We have found that young kids sometimes better understand the ideas behind our projects than older generations, mainly because they allow their imaginations to fly more freely and aren’t so biased or constrained by what we think we know.
What is the most exciting, most amazing, or scariest thing that has happened to you during your work?
I’ve had to rescue a friend from a meltwater pool at a glacier front in the Arctic, been at close distance from 1300 pound polar bears and seen chunks of lava erupted from a lava lake rolling downhill towards me at high speeds. But the scariest moment I’ve lived by far was in 2009, when a 6.1 earthquake in Costa Rica (the Cinchona earthquake) shook the volcano where I was working like it was pudding, and made us believe an imminent eruption was likely. After some time making our way out of the crater, we discovered that around 100 people had sadly been killed by the earthquake.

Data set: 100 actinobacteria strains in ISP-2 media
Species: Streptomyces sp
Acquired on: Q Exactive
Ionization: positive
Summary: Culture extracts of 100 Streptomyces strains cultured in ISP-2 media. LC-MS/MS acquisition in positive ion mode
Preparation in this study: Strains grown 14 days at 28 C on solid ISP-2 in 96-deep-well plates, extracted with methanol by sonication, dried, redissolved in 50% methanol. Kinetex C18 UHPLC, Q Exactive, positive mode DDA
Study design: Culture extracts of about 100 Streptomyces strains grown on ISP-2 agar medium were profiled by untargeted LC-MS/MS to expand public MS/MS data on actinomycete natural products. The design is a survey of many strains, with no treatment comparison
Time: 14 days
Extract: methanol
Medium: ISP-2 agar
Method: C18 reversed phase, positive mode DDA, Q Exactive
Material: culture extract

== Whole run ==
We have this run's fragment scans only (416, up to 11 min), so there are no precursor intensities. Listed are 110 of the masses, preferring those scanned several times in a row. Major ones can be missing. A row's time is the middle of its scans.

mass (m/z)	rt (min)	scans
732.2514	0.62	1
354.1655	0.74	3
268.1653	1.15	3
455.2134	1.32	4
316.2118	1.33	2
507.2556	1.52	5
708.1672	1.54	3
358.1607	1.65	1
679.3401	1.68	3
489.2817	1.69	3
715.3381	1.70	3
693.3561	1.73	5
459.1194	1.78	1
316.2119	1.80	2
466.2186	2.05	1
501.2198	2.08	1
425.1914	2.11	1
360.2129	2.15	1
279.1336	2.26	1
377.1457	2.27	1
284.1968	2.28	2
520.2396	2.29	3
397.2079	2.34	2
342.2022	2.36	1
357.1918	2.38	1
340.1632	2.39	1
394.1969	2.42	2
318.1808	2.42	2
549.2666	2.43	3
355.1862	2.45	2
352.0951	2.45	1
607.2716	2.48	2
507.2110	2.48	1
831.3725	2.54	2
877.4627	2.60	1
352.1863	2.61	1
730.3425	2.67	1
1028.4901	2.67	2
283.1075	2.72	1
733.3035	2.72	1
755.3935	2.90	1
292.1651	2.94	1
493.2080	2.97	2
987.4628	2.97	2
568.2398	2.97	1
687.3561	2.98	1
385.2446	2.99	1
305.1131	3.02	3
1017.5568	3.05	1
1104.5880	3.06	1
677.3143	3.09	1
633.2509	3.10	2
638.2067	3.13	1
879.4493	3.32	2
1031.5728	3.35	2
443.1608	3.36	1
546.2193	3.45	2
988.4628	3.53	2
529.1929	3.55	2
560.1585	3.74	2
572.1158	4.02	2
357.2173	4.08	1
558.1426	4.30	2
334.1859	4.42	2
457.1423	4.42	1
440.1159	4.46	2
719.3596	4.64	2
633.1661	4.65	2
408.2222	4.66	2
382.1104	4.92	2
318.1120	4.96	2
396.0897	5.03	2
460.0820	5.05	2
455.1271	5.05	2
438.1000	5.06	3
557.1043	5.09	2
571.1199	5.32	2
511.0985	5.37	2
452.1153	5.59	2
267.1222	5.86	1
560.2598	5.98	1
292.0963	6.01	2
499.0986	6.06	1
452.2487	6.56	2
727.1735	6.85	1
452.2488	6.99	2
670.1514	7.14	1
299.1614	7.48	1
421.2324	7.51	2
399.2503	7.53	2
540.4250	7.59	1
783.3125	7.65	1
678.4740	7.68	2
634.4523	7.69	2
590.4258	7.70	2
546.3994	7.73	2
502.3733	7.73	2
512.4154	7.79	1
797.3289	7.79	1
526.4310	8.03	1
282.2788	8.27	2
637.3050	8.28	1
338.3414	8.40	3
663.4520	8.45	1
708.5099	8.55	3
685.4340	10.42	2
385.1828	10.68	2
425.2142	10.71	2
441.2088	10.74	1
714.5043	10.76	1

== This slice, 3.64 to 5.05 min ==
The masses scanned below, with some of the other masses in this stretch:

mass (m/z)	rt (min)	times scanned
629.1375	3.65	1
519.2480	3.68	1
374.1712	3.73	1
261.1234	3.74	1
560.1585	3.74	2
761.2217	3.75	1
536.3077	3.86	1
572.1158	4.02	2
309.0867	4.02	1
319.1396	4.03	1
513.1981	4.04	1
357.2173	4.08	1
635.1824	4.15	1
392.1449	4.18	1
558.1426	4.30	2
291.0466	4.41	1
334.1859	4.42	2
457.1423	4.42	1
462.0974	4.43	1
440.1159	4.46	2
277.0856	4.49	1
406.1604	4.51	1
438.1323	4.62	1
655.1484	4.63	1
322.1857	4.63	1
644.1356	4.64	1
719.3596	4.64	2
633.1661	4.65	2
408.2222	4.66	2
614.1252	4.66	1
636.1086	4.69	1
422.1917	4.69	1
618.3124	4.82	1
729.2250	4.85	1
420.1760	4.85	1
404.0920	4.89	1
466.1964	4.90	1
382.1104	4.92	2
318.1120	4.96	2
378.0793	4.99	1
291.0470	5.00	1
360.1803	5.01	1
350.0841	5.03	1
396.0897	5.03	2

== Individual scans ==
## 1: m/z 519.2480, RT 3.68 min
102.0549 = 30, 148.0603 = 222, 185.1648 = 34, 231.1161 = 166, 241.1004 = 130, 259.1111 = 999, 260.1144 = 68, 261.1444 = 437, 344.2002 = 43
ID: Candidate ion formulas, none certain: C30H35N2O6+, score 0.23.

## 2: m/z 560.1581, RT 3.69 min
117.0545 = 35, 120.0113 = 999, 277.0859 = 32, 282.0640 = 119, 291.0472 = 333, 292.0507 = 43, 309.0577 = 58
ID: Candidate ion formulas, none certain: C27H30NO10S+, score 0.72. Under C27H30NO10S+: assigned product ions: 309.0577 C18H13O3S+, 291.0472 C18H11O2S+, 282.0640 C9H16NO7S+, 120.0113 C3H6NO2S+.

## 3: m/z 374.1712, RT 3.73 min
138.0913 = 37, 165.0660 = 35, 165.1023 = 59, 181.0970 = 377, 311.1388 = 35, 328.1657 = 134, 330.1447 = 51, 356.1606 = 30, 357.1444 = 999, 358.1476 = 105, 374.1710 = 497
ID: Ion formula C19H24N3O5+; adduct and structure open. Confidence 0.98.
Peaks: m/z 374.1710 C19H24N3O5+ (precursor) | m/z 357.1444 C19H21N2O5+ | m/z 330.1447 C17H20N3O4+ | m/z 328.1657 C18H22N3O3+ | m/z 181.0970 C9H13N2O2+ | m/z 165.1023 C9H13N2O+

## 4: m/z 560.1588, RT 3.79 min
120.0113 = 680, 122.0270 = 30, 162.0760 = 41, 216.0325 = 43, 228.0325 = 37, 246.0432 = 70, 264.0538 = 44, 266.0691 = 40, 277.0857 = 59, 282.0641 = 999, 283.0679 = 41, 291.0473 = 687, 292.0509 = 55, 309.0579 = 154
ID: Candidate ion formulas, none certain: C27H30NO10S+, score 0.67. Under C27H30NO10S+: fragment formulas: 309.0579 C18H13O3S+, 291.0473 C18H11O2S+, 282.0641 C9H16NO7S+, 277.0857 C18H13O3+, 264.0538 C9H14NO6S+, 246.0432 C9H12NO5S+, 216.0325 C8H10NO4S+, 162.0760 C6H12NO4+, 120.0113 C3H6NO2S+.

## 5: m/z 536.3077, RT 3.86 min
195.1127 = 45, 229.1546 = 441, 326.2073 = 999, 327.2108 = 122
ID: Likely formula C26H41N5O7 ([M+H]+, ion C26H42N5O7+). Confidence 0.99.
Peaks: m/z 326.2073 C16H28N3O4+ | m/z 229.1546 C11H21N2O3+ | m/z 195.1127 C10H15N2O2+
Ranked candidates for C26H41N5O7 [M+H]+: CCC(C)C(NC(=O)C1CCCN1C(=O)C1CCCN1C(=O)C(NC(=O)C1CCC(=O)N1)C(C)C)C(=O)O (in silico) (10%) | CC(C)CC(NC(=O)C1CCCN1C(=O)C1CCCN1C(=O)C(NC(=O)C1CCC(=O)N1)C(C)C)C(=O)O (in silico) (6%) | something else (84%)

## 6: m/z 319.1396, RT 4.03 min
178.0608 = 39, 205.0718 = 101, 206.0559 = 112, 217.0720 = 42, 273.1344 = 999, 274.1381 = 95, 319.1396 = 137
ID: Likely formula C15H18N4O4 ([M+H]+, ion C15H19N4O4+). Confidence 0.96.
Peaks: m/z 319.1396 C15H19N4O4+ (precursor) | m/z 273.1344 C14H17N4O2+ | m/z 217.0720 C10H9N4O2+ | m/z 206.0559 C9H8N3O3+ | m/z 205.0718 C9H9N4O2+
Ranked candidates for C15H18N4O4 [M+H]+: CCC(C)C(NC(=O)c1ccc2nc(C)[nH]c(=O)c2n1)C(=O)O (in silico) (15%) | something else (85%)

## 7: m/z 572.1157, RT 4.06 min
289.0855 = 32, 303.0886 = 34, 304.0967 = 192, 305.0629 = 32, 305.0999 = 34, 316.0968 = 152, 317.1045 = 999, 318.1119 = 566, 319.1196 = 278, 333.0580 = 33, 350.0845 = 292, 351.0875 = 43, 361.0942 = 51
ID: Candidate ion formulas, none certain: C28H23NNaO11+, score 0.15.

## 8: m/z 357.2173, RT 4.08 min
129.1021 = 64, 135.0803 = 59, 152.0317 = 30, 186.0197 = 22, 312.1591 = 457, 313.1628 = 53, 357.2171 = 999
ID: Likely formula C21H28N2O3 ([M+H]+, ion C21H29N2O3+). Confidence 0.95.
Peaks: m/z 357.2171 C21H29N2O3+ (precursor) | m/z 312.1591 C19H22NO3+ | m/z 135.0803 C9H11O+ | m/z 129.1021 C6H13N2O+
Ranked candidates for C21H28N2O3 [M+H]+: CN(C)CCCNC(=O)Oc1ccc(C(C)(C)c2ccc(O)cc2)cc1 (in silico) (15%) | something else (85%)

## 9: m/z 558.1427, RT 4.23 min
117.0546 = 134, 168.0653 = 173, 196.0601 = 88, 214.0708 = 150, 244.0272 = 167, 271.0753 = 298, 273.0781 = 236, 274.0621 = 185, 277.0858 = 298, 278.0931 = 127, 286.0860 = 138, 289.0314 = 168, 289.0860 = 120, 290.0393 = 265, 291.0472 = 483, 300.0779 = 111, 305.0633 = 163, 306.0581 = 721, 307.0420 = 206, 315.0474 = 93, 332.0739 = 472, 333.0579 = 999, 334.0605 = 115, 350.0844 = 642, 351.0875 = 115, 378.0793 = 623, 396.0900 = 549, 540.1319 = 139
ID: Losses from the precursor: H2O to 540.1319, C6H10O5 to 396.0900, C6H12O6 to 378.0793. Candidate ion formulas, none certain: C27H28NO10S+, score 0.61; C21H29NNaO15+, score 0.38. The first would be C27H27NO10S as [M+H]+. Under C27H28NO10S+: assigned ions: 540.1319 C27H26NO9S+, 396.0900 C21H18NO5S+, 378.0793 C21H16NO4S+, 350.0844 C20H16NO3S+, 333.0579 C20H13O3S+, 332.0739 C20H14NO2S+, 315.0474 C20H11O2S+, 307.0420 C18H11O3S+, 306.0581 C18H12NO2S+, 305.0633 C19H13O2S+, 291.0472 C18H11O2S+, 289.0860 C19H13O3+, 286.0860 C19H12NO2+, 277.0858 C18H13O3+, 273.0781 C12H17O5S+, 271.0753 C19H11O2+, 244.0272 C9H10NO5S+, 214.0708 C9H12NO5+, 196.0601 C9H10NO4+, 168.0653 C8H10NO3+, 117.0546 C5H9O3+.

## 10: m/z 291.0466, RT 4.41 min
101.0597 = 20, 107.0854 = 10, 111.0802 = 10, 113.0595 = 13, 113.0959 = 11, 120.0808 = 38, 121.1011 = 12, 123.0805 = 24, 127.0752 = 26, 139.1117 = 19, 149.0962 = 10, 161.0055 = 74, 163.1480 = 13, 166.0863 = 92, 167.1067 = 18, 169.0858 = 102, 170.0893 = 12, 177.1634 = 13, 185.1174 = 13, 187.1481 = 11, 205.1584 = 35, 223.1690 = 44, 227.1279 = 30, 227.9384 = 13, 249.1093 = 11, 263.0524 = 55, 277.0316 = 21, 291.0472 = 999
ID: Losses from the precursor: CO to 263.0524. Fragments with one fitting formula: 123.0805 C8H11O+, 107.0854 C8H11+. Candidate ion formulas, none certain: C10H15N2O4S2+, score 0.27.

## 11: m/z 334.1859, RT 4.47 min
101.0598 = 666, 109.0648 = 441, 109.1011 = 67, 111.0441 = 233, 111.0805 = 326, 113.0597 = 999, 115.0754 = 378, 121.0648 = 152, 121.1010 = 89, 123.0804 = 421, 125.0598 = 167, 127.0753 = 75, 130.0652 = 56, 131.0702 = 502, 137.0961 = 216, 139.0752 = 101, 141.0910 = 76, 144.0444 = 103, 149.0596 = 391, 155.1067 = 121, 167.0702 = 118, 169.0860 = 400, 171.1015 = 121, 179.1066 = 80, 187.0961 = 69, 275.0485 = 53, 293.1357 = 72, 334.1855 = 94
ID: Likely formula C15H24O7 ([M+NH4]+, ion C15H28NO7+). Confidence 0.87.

Highest degree attained/ Schools attended?
I have the Spanish equivalent of a BSc from the Universidad Complutense of Madrid (Spain), and I hold a PhD in Volcanology from the Open University (United Kingdom). I also have an undergraduate certificate in Arctic Geology from the University in Svalbard, UNIS (Norway).
What educational accomplishments are you most proud of?
When I was in Italy with an Erasmus scholarship (the premier scheme for students throughout the European Union who wish to study abroad), I was forced to complete 1 and a half years of courses in a different language in less than 9 months in order to get a shot at a PhD opportunity in volcanology, and I did (although it wasn’t easy).